Frank Wildman, Ph.D.
James Stephens, Ph.D., P.T.

Personal experience reduces the initially unlimited number of possible combinations of nervous interconnections to a few preferred and active patterns of moving and acting. Once an adequate and socially acceptable level of motor functioning is achieved, the process of exploratory learning and development patterns grow so familiar through repeated use that they create a seemingly unalterable body image (for example, a person’s walk or manner of speaking is as fixed as a signature). The body image, bound by motor habits and perceptions, becomes the basis for an individual’s sense of self. Infants have a theoretically unlimited ability to change and reorganize the way they perform familiar activities. Growing into adults, they progressively restrict their repertoire of movements, using an ever-smaller part of potential human functioning.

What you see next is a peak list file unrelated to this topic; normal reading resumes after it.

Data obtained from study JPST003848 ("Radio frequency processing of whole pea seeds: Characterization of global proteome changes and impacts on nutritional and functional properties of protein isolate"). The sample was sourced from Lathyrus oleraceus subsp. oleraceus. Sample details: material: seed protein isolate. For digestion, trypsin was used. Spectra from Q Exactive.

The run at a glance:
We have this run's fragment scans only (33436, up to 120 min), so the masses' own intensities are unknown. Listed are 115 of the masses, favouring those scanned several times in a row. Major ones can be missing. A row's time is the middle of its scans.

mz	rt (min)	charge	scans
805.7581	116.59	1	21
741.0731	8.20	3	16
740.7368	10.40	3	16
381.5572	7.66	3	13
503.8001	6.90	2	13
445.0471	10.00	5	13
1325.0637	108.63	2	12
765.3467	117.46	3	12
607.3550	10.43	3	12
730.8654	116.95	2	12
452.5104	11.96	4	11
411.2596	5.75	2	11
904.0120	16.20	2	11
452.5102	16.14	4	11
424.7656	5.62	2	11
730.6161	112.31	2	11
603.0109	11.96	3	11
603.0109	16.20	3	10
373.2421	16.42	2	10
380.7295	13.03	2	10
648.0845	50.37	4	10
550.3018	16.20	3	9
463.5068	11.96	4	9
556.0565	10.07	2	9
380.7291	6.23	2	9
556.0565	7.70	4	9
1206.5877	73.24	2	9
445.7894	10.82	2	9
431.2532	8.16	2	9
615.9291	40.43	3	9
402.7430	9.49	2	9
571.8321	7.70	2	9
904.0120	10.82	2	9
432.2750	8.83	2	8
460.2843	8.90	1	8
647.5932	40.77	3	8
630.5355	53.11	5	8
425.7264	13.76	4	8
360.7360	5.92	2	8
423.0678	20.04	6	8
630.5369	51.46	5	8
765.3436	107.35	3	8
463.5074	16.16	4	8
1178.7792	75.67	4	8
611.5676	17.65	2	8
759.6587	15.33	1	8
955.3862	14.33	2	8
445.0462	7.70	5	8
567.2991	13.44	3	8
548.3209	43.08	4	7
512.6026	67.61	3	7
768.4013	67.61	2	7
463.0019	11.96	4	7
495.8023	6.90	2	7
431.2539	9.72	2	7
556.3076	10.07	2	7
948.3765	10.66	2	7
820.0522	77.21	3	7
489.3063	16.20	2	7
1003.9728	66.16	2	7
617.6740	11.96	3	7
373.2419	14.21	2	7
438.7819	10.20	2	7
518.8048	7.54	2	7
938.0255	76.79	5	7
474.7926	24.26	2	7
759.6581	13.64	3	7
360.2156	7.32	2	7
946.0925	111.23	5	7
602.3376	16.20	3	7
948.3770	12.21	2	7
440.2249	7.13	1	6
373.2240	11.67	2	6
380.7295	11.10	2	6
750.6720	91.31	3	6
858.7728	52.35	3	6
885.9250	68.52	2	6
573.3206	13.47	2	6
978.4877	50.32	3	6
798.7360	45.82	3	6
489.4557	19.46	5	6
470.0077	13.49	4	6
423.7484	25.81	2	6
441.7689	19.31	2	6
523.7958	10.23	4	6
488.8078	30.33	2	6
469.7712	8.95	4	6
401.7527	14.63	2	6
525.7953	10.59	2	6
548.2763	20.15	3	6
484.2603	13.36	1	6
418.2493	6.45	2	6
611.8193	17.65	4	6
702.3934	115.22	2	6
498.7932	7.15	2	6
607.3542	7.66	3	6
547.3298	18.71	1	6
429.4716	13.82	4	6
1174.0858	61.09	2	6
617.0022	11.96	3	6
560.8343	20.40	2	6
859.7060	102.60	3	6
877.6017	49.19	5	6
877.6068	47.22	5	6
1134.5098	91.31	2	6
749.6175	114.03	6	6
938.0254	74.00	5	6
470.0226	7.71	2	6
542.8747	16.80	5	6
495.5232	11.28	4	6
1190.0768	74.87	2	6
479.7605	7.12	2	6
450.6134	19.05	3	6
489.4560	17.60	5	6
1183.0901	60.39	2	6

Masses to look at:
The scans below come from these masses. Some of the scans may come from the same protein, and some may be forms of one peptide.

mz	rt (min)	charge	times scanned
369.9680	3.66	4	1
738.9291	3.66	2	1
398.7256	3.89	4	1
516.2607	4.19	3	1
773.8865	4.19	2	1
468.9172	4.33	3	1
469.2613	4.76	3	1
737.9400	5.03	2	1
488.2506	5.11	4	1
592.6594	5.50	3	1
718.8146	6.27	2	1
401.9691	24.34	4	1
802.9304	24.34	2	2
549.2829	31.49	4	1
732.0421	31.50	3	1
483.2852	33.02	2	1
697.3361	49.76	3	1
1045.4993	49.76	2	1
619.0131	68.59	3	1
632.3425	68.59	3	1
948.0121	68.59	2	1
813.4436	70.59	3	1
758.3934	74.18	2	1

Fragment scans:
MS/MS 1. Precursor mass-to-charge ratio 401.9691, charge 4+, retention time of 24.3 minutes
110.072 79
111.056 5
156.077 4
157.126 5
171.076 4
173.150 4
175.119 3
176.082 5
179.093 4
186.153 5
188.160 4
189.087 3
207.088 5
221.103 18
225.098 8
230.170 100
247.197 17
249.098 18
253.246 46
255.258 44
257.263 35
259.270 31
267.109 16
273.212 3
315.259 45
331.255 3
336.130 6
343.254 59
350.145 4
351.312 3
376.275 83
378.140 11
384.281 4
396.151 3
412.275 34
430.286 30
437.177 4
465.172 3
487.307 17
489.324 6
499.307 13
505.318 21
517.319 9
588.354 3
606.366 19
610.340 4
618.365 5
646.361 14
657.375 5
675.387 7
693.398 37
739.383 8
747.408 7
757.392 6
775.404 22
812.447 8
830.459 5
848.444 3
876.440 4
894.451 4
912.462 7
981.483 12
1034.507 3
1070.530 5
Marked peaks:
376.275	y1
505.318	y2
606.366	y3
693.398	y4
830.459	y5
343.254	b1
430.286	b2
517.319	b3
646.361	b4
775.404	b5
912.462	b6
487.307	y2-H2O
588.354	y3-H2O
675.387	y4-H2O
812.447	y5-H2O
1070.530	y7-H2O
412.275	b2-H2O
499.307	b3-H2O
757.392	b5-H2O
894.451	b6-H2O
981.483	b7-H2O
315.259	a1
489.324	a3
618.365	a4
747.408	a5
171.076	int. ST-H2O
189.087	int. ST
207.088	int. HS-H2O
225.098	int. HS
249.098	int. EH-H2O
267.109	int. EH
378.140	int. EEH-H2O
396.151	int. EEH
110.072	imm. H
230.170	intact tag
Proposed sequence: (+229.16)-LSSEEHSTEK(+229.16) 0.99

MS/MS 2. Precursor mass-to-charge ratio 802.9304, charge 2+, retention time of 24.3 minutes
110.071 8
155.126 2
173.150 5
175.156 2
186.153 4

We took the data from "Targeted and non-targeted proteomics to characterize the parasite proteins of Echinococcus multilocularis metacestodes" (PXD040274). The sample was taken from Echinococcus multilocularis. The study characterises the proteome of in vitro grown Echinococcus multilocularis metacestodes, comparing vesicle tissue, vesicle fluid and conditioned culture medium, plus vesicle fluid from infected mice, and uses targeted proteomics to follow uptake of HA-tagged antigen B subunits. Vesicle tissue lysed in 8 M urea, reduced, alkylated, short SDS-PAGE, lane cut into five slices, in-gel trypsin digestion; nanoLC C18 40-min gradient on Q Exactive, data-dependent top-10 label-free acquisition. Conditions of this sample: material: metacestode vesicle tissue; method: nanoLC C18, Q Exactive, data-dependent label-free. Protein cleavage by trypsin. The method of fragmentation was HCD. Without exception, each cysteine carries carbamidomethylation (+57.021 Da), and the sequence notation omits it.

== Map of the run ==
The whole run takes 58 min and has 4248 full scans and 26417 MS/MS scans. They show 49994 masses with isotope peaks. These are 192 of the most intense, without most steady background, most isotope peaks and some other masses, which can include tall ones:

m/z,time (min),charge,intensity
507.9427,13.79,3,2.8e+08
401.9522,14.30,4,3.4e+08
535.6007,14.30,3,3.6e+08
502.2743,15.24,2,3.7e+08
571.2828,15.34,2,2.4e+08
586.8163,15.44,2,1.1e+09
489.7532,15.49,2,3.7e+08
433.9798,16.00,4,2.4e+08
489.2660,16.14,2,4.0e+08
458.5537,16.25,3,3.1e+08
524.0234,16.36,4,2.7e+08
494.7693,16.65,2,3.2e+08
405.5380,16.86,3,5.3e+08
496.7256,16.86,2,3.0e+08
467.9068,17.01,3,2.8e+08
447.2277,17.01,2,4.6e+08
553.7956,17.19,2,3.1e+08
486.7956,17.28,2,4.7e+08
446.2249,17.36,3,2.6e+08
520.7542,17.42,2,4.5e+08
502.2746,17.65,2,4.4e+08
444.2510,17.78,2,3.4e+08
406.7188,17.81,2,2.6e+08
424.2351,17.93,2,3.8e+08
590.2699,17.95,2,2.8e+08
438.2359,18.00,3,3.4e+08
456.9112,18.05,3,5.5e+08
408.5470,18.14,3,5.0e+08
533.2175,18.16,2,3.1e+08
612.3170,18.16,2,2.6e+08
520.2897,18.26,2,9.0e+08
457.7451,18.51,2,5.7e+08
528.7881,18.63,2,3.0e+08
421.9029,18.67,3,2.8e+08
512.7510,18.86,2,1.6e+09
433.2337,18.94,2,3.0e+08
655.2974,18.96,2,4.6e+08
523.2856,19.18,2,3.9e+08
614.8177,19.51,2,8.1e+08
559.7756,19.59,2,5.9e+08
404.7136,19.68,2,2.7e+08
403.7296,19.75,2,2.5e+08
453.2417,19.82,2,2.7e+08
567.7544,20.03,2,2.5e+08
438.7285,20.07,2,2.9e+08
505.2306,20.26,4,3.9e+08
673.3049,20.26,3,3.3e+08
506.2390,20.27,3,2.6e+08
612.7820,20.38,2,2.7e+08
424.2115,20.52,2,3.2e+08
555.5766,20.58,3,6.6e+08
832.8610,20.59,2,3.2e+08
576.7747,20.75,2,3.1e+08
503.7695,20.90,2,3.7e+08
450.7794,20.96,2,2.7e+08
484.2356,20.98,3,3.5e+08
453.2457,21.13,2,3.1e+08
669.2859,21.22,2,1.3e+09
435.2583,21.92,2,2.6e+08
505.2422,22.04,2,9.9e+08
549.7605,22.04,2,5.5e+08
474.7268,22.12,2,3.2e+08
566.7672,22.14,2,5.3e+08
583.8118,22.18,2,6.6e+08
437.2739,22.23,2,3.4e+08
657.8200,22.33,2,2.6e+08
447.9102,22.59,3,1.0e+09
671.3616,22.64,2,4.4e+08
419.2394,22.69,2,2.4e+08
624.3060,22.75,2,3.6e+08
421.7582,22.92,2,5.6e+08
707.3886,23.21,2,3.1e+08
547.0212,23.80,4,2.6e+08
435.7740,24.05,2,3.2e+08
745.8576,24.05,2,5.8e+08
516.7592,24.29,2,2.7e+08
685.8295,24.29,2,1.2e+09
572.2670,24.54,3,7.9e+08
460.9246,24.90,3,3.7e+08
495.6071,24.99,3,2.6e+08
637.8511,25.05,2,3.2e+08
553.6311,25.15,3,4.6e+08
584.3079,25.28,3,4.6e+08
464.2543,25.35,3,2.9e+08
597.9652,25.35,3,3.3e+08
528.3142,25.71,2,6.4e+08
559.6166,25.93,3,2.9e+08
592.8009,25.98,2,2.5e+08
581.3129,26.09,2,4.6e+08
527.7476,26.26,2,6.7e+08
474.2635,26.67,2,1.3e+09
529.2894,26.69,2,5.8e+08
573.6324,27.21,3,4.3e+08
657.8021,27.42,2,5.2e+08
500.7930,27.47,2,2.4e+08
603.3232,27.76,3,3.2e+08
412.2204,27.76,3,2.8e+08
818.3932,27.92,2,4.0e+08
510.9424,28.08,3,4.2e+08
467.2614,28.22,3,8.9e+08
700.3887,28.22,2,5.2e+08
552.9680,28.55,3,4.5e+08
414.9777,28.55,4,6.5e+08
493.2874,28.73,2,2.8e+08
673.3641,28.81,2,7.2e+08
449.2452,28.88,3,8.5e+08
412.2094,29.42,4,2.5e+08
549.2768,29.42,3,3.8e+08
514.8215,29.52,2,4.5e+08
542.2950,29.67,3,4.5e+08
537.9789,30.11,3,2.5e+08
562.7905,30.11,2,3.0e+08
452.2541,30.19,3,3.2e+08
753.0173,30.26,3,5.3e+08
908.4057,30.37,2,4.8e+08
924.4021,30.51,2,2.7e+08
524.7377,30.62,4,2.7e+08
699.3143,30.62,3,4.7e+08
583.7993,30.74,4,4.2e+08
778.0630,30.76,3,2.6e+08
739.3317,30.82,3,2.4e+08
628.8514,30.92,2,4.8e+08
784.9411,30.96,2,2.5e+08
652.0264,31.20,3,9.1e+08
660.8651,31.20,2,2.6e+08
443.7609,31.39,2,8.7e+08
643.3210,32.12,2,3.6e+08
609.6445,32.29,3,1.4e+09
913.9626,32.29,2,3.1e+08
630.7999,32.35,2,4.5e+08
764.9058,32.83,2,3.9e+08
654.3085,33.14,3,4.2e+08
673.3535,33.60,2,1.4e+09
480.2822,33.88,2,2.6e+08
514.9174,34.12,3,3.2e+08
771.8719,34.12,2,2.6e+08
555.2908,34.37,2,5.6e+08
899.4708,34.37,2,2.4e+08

Inefficient movement habits overwork certain muscles and joints while neglecting or ignoring the use of others, thus leading to a limited range of movement and gross inefficiency. In the long run these limitations in awareness and coordination can lead to severe physical difficulties. Parts of articularions can fill with fibrous tissues, especially berween vertebrae where there is little movement in general. Ligaments shorten or become hyper-elastic; some muscle fibers become too strong. Others in the same muscle group will atrophy. In the long run deformation sets in.